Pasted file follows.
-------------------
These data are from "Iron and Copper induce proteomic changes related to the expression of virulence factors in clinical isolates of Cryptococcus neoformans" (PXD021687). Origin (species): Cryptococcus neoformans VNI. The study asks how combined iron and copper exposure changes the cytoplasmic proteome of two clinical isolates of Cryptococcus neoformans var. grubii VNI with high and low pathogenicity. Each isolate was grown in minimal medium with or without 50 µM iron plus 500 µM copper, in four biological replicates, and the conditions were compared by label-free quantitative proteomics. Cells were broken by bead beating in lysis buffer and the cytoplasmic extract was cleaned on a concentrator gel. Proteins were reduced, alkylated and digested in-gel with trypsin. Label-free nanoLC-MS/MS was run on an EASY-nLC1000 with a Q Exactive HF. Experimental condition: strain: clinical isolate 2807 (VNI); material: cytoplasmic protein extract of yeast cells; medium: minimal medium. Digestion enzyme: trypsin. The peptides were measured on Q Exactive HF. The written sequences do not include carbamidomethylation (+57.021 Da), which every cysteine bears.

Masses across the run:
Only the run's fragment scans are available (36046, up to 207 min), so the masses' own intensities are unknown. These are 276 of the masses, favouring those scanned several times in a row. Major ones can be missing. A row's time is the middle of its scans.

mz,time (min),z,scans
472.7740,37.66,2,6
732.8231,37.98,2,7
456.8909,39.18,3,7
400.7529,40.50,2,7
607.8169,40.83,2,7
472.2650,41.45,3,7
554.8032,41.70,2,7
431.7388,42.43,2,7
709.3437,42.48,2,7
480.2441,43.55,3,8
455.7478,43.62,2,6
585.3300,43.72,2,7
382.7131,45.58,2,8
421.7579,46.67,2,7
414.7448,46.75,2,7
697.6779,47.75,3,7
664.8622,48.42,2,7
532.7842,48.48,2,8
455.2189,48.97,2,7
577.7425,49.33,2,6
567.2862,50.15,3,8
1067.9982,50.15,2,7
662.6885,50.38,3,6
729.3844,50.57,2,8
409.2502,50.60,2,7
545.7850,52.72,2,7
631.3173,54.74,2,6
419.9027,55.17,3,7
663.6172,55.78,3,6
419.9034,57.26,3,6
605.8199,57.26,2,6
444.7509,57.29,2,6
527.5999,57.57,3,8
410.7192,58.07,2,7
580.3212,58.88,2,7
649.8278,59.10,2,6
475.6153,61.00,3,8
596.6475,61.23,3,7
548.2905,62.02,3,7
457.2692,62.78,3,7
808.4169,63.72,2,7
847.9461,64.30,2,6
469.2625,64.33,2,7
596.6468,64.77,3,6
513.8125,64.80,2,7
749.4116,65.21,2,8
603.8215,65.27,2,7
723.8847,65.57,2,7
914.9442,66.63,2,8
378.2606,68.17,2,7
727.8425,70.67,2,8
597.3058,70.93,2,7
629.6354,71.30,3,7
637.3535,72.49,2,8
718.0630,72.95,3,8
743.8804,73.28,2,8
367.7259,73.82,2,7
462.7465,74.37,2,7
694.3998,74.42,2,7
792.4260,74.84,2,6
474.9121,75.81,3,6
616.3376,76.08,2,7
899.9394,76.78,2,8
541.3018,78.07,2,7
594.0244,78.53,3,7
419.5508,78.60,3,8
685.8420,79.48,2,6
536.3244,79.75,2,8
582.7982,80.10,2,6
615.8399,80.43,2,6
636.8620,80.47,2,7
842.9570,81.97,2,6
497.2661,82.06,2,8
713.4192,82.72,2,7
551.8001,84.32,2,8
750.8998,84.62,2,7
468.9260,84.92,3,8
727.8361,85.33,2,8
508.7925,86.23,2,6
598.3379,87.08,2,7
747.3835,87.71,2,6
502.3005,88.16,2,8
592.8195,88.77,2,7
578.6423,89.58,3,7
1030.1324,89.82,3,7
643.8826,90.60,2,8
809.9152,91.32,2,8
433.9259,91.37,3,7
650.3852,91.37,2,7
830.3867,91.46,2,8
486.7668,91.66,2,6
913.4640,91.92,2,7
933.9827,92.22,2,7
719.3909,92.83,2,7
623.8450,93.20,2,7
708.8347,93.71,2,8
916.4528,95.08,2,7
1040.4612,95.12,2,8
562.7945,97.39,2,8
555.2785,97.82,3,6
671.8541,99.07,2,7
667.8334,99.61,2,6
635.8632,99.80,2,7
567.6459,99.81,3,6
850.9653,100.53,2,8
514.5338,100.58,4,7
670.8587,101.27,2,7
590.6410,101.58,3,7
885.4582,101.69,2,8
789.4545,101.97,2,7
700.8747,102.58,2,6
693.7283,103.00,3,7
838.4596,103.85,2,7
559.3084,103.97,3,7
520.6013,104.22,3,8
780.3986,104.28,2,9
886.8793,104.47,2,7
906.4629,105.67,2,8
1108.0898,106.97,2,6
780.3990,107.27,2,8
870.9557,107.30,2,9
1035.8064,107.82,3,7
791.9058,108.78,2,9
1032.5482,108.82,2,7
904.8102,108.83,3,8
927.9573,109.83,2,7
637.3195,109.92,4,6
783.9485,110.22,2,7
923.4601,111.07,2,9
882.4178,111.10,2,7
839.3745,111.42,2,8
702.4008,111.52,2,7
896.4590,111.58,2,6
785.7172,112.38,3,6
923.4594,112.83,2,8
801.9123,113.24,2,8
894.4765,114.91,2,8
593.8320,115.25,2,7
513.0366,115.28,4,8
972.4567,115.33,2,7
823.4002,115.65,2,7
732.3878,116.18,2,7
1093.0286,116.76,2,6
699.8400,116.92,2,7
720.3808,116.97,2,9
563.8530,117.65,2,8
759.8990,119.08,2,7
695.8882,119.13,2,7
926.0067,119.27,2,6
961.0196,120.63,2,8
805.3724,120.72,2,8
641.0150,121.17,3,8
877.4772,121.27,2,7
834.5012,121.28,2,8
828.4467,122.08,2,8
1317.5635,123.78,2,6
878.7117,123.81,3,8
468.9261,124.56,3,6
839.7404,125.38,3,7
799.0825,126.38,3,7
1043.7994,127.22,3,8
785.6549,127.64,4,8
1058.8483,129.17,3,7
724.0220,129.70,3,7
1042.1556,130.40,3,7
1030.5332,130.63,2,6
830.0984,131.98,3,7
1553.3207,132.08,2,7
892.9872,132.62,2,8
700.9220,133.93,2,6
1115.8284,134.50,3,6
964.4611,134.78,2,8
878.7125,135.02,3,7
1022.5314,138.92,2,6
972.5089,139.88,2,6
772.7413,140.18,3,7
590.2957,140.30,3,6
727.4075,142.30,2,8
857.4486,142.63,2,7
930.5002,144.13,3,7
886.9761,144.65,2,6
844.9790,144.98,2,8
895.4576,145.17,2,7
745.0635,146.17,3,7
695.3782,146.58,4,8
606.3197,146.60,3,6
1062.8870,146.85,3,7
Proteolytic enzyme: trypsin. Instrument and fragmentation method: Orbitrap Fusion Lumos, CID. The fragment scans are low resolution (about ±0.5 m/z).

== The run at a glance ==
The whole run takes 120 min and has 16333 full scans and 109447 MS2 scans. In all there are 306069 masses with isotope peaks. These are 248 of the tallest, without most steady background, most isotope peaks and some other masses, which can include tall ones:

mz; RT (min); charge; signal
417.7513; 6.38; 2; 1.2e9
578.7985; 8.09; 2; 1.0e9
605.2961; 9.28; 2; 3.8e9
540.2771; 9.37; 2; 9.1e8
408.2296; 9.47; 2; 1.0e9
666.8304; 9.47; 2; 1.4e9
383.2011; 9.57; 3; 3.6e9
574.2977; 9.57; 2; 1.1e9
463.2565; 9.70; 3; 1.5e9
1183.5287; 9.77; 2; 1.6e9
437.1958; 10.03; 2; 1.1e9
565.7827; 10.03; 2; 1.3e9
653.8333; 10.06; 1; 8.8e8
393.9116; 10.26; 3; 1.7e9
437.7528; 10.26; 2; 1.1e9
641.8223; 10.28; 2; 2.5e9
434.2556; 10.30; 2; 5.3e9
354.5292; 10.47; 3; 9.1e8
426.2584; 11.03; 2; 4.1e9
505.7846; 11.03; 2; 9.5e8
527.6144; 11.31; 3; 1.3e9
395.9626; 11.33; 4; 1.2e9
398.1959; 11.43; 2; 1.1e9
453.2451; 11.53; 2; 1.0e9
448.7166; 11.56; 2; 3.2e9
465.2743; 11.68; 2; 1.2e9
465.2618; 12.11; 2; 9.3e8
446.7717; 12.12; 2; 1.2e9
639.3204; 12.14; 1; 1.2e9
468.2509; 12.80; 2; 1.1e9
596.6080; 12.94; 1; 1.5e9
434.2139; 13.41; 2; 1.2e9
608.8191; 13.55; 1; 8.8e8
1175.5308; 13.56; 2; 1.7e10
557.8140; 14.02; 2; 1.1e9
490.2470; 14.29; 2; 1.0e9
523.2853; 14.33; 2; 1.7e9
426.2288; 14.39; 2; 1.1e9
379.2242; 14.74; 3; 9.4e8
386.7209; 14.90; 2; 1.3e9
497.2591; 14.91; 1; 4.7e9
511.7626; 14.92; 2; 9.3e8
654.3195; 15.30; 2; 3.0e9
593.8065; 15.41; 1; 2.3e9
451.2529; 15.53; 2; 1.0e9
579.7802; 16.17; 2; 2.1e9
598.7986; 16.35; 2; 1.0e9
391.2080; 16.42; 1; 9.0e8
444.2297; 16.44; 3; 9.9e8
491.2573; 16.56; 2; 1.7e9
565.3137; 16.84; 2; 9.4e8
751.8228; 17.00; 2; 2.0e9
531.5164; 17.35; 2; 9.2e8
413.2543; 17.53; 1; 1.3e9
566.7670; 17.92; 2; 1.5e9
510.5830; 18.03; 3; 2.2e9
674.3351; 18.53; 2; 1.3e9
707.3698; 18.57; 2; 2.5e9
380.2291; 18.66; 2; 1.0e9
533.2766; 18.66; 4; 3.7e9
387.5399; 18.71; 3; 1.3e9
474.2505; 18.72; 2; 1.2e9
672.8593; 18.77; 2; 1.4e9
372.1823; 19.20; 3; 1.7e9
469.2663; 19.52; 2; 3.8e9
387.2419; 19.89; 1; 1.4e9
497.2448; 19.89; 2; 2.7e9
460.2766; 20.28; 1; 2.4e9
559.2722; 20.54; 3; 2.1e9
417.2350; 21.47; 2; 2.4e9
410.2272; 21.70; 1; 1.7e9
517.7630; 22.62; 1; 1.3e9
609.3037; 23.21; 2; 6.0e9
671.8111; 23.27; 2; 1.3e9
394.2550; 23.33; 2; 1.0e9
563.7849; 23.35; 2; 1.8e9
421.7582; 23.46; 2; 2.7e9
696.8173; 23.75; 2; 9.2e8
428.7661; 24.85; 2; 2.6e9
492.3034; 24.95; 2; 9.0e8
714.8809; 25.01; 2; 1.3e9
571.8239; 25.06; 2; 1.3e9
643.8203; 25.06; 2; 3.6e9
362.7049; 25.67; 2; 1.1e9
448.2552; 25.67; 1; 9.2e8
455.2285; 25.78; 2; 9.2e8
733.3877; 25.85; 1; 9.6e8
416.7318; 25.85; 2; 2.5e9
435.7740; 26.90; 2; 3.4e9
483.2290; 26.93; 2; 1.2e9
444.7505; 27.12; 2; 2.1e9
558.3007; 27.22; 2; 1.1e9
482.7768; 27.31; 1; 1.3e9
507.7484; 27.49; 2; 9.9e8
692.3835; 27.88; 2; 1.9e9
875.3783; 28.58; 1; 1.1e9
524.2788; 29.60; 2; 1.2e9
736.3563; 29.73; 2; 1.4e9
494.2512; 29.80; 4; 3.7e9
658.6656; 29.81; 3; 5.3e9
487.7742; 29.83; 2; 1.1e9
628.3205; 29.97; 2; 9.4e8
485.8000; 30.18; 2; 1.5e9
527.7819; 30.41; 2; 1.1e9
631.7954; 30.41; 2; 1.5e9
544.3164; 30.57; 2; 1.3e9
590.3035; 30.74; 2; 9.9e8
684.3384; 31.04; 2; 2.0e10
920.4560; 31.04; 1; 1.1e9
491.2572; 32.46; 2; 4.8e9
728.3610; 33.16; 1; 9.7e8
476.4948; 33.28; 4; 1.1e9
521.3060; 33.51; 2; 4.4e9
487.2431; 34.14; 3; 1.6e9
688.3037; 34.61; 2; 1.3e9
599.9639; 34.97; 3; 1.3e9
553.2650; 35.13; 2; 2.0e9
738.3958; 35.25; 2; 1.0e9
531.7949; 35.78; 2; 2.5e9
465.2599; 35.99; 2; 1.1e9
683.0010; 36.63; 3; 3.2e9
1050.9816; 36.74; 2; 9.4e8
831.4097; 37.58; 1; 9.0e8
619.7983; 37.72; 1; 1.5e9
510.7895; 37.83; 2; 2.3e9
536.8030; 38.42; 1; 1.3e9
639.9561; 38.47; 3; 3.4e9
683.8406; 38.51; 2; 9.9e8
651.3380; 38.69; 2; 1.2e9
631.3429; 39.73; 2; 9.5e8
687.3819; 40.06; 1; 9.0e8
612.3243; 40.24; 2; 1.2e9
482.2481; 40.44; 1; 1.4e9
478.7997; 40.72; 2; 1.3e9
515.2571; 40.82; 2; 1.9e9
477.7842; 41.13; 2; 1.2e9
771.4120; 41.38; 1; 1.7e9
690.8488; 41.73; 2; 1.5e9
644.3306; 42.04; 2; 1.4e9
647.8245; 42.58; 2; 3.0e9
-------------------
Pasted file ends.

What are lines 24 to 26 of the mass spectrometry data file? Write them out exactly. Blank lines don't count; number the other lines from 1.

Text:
577.7425,49.33,2,6
567.2862,50.15,3,8
1067.9982,50.15,2,7